Applied Technology Institute (ATIcourses) offers a variety of courses on Space, Satellite & Aerospace. We beive the information below will be of interest to our readers. It’s now been several months since China admitted that it had completely lost control of its Tiangong-1 space station, explaining that without the ability to adjust its position in orbit the […]
Applied Technology Institute (ATIcourses) offers a variety of courses on Space, Satellite & Aerospace. We beive the information below will be of interest to our readers.
It’s now been several months since China admitted that it had completely lost control of its Tiangong-1 space station, explaining that without the ability to adjust its position in orbit the huge manmade object will eventually come falling back down to Earth. In late 2017 the Chinese government offered a very rough forecast of when the satellite could collide with our planet, and now it’s looking more and more like March might be the month when it happens.
According to the latest information from the European Space Agency,the space station is now expected to come tumbling down somewhere between March 24th and April 19th. ESA says it’s more likely that the object will land somewhere in the northern latitudes, meaning the northern US, parts of Spain, Portugal, Greece, China, much of the Middle East, and a handful of other countries.
The space station, whose name means “Heavenly Palace,” will be subjected to the full brunt of friction from Earth’s atmosphere and, thankfully, will be incinerated almost completely before any remaining debris finally lands on the surface. However, it’s still possible that the spacecraft could cause some problems if it lands on hard ground, especially in a populated area.
Some of the material on board the space station is indeed toxic, including chemicals used in rocket fuel, and China has noted that if that material finds its way to the ground it could be hazardous to anyone who stumbles upon it.
That being said, the odds of any debris actually landing near you or, even worse, striking you is incredibly small. Space debris experts put the chances of being struck by space debris at around a million times less likely than winning the lottery.
In any case, the ESA and other space agencies will be keeping a close eye on the space station and will hopefully be able to forecast its fall from the sky with greater accuracy as the day draws near.
Two of China’s unmanned spacecraft successfully docked for the first time high above the Earth, China today termed it as a major technological breakthrough in its ambitious programme to establish a manned space station by 2020. The Shenzhou-8 spacecraft which was launched two day ago silently coupled the Tiangong-1 module, sent into space last month […]
Two of China’s unmanned spacecraft successfully docked for the first time high above the Earth, China today termed it as a major technological breakthrough in its ambitious programme to establish a manned space station by 2020.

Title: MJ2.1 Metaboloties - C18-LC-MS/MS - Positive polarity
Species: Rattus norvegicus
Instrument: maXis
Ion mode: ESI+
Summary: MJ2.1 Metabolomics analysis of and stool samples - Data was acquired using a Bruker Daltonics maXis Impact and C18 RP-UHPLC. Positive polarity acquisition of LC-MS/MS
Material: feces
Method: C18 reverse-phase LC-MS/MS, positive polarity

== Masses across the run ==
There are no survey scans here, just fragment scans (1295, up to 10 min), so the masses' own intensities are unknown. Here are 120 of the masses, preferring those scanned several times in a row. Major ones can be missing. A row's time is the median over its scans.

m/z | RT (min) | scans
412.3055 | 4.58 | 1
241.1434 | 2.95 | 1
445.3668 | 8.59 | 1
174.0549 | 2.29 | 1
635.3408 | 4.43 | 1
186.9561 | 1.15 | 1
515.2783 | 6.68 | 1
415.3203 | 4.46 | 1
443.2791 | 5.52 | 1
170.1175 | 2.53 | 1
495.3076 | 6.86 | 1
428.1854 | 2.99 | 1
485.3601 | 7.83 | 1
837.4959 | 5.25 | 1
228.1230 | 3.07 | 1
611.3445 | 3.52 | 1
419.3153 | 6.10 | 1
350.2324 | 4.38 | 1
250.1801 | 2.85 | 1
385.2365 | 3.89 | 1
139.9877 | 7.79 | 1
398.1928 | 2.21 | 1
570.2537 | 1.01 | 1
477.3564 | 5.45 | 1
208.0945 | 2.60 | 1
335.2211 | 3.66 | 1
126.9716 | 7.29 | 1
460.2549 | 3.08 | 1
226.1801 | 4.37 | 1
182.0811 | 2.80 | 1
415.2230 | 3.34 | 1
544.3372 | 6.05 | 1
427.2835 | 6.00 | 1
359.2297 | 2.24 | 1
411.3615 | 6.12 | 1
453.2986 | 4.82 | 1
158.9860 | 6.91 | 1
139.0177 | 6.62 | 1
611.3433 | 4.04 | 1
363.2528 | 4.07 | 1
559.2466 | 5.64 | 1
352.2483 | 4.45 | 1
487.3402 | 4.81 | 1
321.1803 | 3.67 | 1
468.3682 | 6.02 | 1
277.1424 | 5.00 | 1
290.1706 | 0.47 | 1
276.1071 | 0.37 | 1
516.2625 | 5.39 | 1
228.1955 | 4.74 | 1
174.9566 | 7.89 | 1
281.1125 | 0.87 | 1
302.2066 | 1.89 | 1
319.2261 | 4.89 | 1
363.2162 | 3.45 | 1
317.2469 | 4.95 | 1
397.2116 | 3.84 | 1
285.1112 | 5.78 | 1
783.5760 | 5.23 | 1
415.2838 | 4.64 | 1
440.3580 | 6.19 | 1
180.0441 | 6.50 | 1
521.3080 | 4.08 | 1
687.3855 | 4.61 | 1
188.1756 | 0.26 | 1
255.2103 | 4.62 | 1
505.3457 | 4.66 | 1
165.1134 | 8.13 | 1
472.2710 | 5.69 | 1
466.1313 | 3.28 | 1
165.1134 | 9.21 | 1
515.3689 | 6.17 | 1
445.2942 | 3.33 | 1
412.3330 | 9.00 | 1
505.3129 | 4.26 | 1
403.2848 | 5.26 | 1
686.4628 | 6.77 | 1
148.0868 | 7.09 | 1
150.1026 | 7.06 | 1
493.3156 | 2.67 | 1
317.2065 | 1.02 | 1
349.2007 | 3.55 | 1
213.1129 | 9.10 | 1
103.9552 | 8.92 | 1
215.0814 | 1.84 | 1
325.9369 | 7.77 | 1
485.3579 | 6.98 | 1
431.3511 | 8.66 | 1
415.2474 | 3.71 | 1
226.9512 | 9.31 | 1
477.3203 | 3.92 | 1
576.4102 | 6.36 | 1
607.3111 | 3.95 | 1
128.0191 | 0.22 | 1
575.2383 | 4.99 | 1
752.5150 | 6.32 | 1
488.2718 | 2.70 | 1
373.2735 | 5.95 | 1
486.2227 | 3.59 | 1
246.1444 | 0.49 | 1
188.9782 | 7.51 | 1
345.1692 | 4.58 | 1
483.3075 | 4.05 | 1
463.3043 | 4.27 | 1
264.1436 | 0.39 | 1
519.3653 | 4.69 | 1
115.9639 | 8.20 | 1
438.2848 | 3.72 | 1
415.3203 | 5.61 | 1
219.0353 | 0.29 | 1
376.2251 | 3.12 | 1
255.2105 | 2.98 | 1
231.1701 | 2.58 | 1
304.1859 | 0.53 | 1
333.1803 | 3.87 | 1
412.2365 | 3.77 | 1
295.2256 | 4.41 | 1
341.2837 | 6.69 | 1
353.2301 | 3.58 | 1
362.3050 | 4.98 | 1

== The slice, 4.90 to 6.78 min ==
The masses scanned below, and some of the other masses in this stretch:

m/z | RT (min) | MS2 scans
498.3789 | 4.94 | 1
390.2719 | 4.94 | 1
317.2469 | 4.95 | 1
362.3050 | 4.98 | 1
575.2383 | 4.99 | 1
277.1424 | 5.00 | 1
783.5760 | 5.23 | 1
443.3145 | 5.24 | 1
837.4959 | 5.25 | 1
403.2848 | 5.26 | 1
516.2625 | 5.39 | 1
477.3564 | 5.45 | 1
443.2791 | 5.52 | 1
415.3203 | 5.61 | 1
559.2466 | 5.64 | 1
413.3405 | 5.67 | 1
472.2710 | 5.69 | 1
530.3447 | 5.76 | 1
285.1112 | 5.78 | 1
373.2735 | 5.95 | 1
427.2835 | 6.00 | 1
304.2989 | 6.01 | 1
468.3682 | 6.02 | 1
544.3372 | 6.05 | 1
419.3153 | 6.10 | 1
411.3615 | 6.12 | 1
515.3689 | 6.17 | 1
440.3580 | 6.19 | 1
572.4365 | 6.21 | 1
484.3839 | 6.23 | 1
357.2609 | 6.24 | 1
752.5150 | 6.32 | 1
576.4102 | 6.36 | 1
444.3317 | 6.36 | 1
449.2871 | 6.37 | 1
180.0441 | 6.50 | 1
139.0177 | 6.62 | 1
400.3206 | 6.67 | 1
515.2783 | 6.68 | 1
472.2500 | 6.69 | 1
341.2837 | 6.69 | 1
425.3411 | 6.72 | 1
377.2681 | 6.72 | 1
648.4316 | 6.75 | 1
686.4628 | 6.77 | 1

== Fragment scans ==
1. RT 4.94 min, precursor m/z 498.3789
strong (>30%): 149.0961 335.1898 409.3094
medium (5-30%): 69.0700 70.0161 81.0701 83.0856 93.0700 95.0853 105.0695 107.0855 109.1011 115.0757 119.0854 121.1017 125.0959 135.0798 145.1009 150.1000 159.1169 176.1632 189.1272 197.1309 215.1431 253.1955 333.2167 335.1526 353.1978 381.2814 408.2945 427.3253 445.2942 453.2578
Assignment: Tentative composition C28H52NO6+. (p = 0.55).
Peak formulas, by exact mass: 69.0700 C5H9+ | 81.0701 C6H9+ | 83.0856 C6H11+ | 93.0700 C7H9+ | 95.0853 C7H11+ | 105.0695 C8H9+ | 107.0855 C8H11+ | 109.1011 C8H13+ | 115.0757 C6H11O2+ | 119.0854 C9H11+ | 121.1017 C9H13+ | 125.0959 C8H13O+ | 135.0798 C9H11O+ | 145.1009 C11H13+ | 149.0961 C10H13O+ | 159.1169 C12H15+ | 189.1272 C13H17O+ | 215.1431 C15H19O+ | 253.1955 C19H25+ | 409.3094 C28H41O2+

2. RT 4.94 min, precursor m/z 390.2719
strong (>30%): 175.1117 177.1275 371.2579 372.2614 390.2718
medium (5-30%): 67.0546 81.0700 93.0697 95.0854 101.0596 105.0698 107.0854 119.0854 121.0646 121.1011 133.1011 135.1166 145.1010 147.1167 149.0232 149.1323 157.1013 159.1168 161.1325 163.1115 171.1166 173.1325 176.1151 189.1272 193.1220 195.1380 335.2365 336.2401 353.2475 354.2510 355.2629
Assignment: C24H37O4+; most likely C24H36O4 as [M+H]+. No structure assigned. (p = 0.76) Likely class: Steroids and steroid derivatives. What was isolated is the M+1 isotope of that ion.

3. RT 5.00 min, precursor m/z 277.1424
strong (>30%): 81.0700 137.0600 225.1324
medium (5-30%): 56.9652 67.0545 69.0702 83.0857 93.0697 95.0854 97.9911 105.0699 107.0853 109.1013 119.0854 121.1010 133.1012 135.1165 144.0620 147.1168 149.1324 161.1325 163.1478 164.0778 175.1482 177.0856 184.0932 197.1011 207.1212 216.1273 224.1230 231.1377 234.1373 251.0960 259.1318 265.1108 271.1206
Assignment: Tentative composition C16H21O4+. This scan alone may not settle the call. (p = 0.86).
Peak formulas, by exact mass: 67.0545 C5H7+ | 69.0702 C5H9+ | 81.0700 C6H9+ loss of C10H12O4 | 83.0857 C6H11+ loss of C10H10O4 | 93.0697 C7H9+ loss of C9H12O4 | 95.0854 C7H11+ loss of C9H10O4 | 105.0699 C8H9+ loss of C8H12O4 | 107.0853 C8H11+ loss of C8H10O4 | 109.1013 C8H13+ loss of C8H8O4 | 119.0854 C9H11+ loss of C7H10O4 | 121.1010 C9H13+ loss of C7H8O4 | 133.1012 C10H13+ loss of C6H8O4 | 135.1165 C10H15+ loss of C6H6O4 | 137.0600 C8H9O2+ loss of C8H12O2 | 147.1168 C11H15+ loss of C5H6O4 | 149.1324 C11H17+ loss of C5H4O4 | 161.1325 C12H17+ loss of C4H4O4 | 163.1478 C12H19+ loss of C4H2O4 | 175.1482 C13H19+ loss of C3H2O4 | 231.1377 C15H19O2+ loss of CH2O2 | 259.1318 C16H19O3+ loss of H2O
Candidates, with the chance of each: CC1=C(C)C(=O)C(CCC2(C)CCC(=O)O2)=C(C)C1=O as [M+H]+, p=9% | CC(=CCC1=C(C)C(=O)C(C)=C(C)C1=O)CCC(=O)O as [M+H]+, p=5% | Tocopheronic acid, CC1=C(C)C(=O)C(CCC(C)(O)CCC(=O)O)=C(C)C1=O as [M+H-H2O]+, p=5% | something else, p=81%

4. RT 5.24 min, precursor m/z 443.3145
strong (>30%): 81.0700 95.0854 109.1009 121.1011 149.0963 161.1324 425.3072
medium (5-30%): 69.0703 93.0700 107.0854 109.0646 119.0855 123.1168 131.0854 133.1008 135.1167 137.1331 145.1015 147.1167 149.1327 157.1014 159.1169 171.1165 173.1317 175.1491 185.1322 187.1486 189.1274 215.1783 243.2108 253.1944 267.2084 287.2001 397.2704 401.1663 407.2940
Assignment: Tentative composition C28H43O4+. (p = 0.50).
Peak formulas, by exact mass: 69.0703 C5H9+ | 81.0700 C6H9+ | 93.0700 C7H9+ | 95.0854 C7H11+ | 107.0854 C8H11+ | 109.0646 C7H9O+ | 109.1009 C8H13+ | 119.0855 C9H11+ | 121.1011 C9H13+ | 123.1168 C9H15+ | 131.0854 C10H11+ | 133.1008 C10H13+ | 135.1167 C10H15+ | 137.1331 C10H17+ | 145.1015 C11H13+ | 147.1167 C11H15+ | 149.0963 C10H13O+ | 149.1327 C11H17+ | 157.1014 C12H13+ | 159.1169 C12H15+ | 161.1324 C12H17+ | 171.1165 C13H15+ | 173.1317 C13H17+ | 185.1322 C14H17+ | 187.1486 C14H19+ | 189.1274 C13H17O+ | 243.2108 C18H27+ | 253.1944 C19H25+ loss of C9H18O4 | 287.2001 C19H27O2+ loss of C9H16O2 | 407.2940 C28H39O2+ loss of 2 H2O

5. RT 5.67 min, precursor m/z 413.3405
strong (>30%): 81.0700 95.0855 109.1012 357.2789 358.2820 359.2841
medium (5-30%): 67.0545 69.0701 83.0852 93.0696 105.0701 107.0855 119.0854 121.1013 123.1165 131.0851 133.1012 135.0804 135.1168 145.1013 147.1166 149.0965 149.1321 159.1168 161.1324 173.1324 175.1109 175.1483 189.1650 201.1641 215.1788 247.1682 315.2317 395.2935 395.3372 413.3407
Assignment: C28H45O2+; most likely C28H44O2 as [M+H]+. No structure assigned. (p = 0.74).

The Shenzhou-8 spacecraft which was launched two day ago silently coupled the Tiangong-1 module, sent into space last month more than 343 km above Earth, in a manoeuvre carried live on state television.
The assembly already has orbited Earth six times with onboard instruments working normally, Ms Wu Ping, the spokesperson of the China’s manned space programme said.
The success of the docking procedure makes China the third country in the world, after the United States and Russia, to master the technique, moving the country one step closer to establishing its own space station.
Shenzhou-8 and Tiangong-1 will fly together for about 12 days and then conduct another space docking at an appropriate time, Wu said. After that Shenzhou-8 would return back to home on November 17. PTI
China plans to send a manned mission next year in which a woman astronaut could take part to attempt similar docking.
The President, Mr Hu Jintao, who is in France for the G-20 summit, sent a congratulatory message on the success of the country’s first-ever space docking.
“Breakthroughs in and acquisition of space docking technologies are vital to the three-phase development strategy of our manned space programme,” Mr Hu said.
For more 10 years, China has made breakthroughs in key technologies and formed a set of design, production and experiment systems for spacecraft space docking, Ms Wu said.
“Acquisition of the space docking technology is vital for China to implement the three-phase development strategy of its manned space programme,” she said.
Space docking is among the fundamental technologies necessary for manned space operations, she said was quoted as saying by the official Xinhua news agency.
Ms Wu also said the space docking technology would also promote the “sustained development of its manned space cause,” apparently rebutting criticism China is experimenting with technology which former Soviet Union did decades ago.
One of the influential state-run dailies, the Global Times two days ago questioned the relevance of the docking programme saying that the country needed to strike a balance in its spending.
“The docking test between Shenzhou-8 and Tiangong-1 (to be accomplished in the next two days) is a brave step. But the former Soviet Union took that step more than 30 years ago. Furthermore, the diameter of China’s carrier rockets and their relevant carrying capacity lag behind America and Russia”, state run Global Times said in its editorial.
“China hasn’t experienced major setbacks in the development of manned spaceflight technology, and China has high expectations for the future of space technology. But China’s space projects are imitating America’s and Russia’s”, it had said.
“In China today, human lives are the priority….. Money is needed elsewhere, and appears to be more urgent than space technology”, it had said.